It is a safe bet that the highest-earning professions in the year 2050 will depend on automations and machines that have not been invented yet. That is, we can’t see these jobs from here, because we can’t yet see the machines and technologies that will make them possible. Robots create jobs that we did not even know we wanted done.
It’s been a fast-moving year, so before diving headlong into 2014, we thought we’d take stock and revisit some of the year’s most notable stories in exponential technology.
There is and always has been a dialog between what you use to form a digital identity and what you use to maintain and express that identity. This difference — utility and formation essentially— are the two destinations when setting out to make anything that is “social” through software
“Carlsen won because he is the better athlete and not the better chess player,” wrote a commentator after the Chennai match. In drawn positions the Norwegian plays on and on, sitting his opponent out, waiting for errors. That is profoundly misleading: Magnus Carlsen’s success lies in his ability to play “consistently accurate moves that also maximise the chances of inaccuracies from the opponent,” writes GM Jonathan Rowson.
The new computing approach is based on the biological nervous system, specifically on how neurons react to stimuli and connect with other neurons to interpret information.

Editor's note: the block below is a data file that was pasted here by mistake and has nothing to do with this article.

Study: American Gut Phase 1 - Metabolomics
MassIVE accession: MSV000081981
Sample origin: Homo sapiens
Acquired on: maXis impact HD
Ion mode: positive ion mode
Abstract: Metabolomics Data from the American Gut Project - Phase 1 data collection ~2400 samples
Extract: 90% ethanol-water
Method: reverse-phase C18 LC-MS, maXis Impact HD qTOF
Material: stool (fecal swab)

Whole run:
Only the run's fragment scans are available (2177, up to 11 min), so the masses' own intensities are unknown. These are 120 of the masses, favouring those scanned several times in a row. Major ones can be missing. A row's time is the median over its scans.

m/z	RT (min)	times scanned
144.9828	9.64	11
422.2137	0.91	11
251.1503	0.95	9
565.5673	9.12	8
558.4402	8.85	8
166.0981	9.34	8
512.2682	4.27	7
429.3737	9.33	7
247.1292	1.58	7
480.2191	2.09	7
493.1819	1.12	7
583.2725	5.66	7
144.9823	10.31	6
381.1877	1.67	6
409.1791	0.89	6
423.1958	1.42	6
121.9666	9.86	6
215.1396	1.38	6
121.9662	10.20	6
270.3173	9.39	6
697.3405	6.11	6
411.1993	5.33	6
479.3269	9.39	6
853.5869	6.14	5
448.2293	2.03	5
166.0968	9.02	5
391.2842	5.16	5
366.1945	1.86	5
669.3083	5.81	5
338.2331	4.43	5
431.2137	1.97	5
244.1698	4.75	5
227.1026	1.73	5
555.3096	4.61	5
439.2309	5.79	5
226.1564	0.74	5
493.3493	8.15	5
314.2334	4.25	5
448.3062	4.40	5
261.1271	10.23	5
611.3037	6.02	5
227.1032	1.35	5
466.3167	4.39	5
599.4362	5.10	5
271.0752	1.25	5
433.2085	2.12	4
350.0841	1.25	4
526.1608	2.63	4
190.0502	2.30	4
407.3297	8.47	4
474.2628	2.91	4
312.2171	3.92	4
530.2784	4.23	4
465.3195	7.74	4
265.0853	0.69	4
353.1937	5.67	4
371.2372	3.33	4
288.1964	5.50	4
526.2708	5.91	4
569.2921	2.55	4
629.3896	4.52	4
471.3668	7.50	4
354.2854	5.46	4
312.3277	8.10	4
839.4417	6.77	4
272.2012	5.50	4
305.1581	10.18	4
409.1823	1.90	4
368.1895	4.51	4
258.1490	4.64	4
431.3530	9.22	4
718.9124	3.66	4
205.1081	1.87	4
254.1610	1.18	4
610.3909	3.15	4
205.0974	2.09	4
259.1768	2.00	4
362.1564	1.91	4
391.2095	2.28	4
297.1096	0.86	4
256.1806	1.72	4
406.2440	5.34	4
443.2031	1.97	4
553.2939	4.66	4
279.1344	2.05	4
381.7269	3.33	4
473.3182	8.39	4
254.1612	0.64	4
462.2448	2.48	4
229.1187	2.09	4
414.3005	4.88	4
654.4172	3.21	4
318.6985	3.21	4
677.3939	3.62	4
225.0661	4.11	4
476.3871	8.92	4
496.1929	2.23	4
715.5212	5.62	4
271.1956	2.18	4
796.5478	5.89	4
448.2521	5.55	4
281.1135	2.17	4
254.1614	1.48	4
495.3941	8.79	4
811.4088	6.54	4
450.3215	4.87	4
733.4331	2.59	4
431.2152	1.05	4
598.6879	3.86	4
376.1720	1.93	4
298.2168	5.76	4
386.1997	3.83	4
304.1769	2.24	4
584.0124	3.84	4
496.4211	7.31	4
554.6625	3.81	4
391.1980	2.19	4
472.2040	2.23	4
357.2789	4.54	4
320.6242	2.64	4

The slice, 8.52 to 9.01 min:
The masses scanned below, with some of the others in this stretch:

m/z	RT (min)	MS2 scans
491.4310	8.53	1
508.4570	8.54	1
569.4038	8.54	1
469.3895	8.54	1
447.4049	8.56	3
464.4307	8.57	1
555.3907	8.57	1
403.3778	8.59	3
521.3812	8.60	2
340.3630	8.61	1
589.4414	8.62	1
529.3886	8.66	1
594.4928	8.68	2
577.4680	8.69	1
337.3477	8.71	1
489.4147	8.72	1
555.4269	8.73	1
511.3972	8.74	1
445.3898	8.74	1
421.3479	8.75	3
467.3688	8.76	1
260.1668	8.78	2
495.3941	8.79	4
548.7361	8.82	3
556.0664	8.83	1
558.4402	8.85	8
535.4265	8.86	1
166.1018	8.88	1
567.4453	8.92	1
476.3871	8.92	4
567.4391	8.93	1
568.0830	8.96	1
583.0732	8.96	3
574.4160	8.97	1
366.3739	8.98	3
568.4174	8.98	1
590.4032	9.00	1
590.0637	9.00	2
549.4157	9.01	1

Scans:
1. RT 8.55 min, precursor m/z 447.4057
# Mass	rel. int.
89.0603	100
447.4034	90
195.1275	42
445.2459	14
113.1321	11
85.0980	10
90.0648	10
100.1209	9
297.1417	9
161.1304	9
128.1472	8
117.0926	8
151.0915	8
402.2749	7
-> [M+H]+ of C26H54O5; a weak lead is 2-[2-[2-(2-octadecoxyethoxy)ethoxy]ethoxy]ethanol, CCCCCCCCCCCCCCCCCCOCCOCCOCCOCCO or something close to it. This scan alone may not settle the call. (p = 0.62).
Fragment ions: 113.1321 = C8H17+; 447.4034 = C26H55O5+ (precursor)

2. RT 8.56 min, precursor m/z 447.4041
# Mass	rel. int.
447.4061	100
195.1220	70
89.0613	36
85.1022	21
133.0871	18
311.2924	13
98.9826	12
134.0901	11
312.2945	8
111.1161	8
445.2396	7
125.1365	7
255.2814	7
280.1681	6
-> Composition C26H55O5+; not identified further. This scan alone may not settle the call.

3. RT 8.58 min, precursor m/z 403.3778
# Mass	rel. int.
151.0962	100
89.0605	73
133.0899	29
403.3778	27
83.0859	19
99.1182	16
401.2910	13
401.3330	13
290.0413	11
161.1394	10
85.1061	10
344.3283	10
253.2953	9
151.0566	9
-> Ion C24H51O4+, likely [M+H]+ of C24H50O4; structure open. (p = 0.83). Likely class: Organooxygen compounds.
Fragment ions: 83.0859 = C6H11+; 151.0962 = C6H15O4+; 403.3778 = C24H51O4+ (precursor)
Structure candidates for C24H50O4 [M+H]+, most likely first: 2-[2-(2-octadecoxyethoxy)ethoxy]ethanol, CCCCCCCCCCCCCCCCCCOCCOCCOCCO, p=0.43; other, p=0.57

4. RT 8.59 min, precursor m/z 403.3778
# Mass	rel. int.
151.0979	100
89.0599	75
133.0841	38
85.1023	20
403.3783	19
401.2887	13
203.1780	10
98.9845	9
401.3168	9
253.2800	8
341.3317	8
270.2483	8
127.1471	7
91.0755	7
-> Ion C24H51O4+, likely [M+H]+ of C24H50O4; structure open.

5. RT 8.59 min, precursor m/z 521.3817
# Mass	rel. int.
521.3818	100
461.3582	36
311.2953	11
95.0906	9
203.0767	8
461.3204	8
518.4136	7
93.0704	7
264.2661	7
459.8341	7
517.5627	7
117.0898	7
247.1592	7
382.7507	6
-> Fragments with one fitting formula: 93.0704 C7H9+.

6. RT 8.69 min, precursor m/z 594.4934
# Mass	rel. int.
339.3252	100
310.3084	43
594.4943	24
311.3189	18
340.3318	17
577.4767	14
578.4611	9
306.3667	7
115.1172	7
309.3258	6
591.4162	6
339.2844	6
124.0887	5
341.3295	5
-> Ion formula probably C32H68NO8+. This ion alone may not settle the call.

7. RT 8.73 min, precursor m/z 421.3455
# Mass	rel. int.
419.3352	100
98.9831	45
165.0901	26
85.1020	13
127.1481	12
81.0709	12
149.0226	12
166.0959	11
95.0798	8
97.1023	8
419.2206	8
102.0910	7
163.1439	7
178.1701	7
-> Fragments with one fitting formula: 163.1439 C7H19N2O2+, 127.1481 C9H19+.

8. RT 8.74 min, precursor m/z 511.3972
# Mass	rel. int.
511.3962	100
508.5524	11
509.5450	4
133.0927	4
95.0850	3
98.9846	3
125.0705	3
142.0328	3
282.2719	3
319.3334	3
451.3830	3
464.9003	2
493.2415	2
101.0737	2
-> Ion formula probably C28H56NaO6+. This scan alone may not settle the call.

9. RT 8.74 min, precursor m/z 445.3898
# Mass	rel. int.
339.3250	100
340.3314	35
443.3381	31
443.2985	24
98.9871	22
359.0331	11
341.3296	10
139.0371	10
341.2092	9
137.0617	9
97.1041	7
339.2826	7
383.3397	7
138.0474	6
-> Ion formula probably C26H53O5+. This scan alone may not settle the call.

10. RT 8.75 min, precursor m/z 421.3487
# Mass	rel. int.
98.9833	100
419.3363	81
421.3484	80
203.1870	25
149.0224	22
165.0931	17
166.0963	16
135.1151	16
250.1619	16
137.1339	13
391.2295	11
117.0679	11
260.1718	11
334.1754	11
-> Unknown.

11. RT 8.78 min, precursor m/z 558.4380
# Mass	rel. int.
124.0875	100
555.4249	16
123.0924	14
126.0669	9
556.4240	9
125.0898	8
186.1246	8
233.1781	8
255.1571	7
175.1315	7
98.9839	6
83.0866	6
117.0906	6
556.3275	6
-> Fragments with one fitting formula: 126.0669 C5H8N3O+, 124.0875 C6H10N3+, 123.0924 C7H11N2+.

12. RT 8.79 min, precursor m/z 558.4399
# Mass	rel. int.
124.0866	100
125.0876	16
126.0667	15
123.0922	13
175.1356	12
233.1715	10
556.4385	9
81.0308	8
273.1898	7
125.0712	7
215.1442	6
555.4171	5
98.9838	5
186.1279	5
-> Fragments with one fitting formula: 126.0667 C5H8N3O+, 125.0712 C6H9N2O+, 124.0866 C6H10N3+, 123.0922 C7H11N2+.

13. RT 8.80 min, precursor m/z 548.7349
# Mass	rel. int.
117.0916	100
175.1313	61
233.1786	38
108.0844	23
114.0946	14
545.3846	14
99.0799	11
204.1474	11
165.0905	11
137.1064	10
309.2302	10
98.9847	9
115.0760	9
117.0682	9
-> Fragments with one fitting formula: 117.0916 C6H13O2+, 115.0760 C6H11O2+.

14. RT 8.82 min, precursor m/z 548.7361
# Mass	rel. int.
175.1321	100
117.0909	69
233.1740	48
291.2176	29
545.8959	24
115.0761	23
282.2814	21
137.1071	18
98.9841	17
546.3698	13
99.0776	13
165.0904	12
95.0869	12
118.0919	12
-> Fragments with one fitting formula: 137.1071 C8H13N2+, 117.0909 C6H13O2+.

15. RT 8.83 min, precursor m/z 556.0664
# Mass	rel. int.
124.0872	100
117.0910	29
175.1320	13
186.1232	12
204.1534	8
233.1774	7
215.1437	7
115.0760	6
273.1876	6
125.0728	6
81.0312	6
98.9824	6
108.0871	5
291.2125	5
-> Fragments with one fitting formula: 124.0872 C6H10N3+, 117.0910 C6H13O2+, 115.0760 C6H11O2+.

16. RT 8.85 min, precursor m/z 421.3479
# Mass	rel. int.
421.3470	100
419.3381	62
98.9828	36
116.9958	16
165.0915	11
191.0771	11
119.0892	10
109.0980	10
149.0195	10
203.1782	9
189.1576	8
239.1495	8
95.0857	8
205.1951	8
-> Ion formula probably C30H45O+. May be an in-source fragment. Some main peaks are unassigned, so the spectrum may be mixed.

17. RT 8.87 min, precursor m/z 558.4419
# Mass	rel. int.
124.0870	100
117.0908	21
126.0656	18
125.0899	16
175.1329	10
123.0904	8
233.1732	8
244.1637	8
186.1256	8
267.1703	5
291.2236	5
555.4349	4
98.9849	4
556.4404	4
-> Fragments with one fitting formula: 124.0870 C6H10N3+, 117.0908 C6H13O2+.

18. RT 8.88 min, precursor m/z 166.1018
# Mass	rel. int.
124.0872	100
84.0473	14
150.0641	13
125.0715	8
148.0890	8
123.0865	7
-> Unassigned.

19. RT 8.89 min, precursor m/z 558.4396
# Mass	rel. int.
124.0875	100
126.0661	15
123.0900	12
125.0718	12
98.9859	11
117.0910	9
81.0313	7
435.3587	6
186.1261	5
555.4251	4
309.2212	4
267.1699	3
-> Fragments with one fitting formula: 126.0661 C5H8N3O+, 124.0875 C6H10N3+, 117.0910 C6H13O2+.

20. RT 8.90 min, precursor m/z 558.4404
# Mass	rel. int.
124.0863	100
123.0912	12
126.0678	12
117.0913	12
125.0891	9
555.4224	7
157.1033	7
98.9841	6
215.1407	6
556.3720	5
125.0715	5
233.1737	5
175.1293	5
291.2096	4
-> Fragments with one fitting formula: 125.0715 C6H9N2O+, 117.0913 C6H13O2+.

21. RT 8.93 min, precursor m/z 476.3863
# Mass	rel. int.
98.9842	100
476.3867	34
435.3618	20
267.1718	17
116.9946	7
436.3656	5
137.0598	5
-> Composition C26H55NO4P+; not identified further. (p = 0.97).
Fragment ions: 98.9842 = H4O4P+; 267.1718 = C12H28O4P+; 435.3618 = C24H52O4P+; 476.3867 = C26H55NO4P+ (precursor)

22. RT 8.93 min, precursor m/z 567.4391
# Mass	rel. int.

Advances in neural networking approaches. Perhaps this will reignite the excitement around fuzzy logic and approximate reasoning that was popular several decades ago.
Breathless tone of the article aside, I agree with the following:
Passion and Connections Trump Assets and Capabilities: In the scale economy, bigger was always better. The aim of every entrepreneur was to grow their business in order to acquire greater assets and capabilities. These, in turn, could then be leveraged for more growth, creating a virtuous circle. Success would breed more success.
Now, however, we are operating in a semantic economy where everything is connected and no one is safe. No matter what business you are in, someone can come up with an idea, access the capabilities they need—from logistics to finance, technology to talent—and be competing with you by lunchtime.
The bottom line is that the function of an enterprise is no longer to create efficiency by organizing men and material, but to create value by directing passion and purpose.
Intel Capital put $300 million into 124 deals this year, compared to $352 million in 150 deals in 2012.
About half of this year’s investments were made outside North America, a bit less than the 57% of investments in 2012.
Intel Capital made 52 new investments and 72 follow-on investments during 2013.